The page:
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Dog: Abscess

General information

Other common/scientific names: pus filled swelling

An abscess is a collection of pus usually in the form of a lump or sac. Abscesses can be located anywhere on a dog’s body including on the skin, muscle, mouth, eye, ear and internal organs. In the initial stages of an abscess, the body’s immune system detects an abnormality and sends white blood cells to the area to rid the body of the bacteria, foreign material or dead cells. Pus is formed when the white blood cells die and accumulate in the affected area. The immune system walls off this area by forming a fibrous capsule keeping the pus confined to one area.

Causes

Common causes of abscesses include:

Cardinal symptom

Swelling

Symptoms

A swelling will form at the location of the abscess. Fresh abscesses will be firm because the white blood cells have not begun to die and liquefy. Older abscesses will be soft to touch. The abscess is usually painful to touch and may have a scab or ooze purulent material. When opened, the pus material is yellow, yellow-green or yellow-orange in color with a foul odor. Depending on the size and cause, some dogs may develop a fever and lack of appetite.

Abb. GFKOLDQ9
Abb. GFKOLDQ9: Skin Abscess.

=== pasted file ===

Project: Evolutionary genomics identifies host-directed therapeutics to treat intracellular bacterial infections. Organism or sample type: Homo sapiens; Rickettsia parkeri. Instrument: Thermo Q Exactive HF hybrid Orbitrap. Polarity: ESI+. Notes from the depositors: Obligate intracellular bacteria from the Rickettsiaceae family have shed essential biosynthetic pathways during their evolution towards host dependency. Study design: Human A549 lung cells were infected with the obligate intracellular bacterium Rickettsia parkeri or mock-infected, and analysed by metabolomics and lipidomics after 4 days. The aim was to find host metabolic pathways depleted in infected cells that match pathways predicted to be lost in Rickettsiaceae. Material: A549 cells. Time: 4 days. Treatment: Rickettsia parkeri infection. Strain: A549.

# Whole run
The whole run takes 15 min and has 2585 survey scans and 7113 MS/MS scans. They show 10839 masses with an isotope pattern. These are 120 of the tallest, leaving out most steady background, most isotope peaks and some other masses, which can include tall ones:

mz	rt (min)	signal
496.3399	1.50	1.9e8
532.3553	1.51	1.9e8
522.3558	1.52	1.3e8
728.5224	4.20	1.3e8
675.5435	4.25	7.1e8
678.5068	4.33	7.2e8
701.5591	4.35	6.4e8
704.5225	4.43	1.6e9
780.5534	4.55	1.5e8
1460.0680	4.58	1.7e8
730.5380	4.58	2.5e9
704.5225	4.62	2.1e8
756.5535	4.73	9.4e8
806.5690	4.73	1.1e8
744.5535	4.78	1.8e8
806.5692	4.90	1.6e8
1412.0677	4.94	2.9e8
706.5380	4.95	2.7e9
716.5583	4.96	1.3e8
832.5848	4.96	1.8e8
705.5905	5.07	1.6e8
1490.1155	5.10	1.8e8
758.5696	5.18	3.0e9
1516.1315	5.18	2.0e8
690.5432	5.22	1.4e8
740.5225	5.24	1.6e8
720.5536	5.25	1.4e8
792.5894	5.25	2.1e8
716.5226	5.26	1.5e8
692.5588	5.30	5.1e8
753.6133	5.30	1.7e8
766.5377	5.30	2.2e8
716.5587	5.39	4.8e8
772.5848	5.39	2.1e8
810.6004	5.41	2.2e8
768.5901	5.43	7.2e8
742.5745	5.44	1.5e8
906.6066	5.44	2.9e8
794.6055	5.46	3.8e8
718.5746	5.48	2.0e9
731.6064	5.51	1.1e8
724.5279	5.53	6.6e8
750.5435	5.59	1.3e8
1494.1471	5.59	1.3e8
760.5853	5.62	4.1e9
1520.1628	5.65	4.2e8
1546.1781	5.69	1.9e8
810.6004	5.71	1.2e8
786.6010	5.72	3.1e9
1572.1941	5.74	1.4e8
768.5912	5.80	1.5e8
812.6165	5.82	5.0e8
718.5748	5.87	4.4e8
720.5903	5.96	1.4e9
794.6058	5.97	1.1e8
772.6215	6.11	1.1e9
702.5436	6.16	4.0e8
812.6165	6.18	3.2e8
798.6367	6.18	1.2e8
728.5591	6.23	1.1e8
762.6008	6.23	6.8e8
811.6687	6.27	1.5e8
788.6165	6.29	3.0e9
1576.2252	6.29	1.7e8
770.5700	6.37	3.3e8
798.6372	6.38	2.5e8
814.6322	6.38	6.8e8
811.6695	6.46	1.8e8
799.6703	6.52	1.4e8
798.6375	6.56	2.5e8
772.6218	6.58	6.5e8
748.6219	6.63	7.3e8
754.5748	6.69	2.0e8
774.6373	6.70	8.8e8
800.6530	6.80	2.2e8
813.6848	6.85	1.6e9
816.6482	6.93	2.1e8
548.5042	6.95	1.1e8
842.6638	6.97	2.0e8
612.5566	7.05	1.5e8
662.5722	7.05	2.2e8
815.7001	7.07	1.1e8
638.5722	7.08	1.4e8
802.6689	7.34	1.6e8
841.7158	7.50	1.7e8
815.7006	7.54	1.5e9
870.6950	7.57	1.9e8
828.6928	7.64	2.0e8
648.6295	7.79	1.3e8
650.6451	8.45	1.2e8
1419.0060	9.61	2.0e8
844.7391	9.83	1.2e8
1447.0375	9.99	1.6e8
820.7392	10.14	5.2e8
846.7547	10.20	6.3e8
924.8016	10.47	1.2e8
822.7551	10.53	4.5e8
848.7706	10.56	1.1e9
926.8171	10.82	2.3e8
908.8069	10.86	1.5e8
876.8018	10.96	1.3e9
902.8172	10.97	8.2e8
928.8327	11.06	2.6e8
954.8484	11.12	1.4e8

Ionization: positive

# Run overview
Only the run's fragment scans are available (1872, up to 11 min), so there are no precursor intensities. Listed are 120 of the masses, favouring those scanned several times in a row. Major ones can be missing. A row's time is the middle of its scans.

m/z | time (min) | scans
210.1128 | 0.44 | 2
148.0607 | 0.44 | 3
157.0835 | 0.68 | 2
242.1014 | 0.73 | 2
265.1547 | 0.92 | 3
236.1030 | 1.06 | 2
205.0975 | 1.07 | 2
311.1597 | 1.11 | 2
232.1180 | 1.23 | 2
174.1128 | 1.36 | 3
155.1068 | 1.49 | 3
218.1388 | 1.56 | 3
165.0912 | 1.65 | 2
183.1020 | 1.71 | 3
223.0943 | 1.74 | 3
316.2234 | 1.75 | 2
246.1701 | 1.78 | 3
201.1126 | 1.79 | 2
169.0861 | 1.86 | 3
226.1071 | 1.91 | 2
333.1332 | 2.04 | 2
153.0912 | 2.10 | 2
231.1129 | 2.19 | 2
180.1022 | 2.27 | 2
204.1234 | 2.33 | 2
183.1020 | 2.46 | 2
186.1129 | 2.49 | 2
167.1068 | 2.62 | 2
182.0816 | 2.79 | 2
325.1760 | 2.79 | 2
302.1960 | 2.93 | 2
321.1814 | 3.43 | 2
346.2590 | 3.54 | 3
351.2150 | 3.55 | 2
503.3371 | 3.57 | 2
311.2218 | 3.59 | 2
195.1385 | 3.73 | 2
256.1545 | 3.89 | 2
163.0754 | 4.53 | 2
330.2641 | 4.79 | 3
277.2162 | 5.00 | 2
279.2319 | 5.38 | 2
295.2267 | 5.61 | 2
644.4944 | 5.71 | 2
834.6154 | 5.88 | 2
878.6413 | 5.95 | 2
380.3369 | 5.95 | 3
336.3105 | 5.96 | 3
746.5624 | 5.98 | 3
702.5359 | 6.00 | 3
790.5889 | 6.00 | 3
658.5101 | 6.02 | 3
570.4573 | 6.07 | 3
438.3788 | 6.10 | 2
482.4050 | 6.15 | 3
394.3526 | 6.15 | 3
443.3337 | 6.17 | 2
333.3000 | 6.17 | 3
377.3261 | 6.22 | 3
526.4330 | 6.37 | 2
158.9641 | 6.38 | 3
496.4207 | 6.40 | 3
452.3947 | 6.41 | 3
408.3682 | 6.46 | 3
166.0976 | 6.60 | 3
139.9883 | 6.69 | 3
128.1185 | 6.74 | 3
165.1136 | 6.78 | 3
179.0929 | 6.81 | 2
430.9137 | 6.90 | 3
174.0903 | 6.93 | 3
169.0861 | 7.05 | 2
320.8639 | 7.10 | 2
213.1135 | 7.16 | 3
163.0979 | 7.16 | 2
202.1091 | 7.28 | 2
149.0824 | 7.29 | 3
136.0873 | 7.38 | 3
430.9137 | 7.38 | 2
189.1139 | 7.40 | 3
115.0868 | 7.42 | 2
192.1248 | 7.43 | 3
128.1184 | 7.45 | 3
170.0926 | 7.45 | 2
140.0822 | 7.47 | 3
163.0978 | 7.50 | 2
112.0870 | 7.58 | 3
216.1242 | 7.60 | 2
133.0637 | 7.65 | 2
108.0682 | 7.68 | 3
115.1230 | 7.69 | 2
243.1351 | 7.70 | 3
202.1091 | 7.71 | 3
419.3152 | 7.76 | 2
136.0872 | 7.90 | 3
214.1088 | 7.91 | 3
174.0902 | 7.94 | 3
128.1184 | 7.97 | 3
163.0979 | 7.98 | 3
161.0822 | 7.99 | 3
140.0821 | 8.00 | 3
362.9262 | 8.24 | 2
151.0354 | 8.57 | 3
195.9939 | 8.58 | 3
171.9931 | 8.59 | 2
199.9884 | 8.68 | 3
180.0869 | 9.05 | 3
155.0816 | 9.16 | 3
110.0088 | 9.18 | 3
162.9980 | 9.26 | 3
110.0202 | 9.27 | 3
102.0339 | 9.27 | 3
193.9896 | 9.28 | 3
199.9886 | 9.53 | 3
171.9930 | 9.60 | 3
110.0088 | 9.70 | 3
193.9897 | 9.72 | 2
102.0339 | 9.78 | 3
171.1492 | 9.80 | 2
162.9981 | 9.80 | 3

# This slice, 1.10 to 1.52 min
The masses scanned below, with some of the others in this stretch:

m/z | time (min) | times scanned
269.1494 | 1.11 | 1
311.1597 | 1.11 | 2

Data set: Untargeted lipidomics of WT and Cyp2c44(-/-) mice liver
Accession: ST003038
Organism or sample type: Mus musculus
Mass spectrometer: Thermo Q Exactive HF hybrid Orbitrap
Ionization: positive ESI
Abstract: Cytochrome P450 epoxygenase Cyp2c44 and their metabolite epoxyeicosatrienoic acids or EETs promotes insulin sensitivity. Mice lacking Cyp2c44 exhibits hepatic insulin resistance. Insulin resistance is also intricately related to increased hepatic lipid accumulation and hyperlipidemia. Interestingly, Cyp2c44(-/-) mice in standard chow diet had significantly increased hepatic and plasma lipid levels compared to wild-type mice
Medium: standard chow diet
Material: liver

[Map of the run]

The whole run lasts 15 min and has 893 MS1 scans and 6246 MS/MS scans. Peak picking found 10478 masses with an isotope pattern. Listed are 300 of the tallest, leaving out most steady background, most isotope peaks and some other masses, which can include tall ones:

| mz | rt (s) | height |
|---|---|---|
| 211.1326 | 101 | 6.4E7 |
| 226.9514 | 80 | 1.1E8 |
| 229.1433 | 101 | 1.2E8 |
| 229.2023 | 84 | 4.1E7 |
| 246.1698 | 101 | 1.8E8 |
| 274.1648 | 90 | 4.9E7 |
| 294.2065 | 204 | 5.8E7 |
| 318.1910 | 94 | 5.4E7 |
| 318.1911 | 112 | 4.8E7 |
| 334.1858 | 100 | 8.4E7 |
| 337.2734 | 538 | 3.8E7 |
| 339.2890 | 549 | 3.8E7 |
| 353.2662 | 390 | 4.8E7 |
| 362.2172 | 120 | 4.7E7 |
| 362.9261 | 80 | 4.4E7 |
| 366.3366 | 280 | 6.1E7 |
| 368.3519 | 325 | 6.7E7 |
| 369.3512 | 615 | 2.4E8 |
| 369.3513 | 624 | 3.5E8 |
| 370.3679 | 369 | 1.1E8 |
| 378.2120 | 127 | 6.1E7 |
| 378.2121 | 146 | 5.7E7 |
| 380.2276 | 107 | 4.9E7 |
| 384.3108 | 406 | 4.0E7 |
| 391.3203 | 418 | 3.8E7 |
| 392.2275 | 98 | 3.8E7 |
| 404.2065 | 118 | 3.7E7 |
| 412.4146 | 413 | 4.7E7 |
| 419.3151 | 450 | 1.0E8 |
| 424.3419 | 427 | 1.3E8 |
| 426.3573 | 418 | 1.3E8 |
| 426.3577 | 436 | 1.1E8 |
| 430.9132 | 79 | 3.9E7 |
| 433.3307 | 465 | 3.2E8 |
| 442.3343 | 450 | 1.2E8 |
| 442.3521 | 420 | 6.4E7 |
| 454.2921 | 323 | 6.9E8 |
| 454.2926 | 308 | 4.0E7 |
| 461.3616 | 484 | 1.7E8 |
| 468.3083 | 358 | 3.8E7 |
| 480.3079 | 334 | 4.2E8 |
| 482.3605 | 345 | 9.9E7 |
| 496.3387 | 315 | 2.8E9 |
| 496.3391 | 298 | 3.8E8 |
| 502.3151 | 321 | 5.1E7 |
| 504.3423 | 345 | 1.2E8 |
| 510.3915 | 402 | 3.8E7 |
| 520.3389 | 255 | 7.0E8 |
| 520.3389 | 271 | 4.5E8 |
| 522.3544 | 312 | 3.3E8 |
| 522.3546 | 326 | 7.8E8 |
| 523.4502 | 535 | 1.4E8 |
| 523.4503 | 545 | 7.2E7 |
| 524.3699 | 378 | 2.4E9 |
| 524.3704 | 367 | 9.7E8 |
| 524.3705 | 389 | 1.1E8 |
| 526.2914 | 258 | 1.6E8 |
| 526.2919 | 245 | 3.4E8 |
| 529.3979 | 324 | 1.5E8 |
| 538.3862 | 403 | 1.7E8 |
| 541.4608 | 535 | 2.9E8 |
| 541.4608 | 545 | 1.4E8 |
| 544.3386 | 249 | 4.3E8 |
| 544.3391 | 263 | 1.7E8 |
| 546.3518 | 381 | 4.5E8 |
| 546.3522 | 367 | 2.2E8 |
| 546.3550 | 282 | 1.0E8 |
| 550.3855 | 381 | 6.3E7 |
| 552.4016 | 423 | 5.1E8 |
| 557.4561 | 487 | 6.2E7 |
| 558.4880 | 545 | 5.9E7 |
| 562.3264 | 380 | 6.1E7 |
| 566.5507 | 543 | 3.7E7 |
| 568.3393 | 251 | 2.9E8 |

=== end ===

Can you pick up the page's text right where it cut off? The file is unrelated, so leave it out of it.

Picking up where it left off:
This is a photograph of a small dog with an abscess caused by a bite. This abscess has been lanced and is draining yellow-orange pus.

Diagnosis

An abscess is diagnosed by a physical examination. A small needle can be inserted into the abscess to obtain a sample of the contents. While the appearance of pus is diagnostic, the sample can be examined under the microscope to identify cells. In cases where the abscess does not respond to treatment or is recurring, a sample can be sent to a laboratory for a culture and sensitivity to indentify the specific bacterial infection.

Treatment

For abscesses that have not ruptured and are soft, the abscess can be lanced and the pus drained from the swelling. Depending on the location of the abscess, this may require sedation. Once drained, the abscess is flushing with sterile saline and an antibacterial rinse. Antibiotics are usually administered to hasten healing. Pain medication may also be administered. Large abscesses or abscesses caused by a penetrating foreign object may need to be opened, dissected and inspected under general anesthesia.

Prognosis

Most abscesses respond well to treatment.

Prevention

The best way to prevent an abscess is to prevent injuries which can cause an abscess. Keeping your dog away from aggressive dogs, cats and wildlife can prevent abscesses. Prompt veterinary treatment following animal bites, trauma or penetrating wounds can prevent abscesses.

Tips

Notify your veterinarian immediately of any abnormal swellings. Apply a warm compress to the affected area to reduce swelling and pain.

Update version: 4/24/2014, © Copyright by www.enpevet.de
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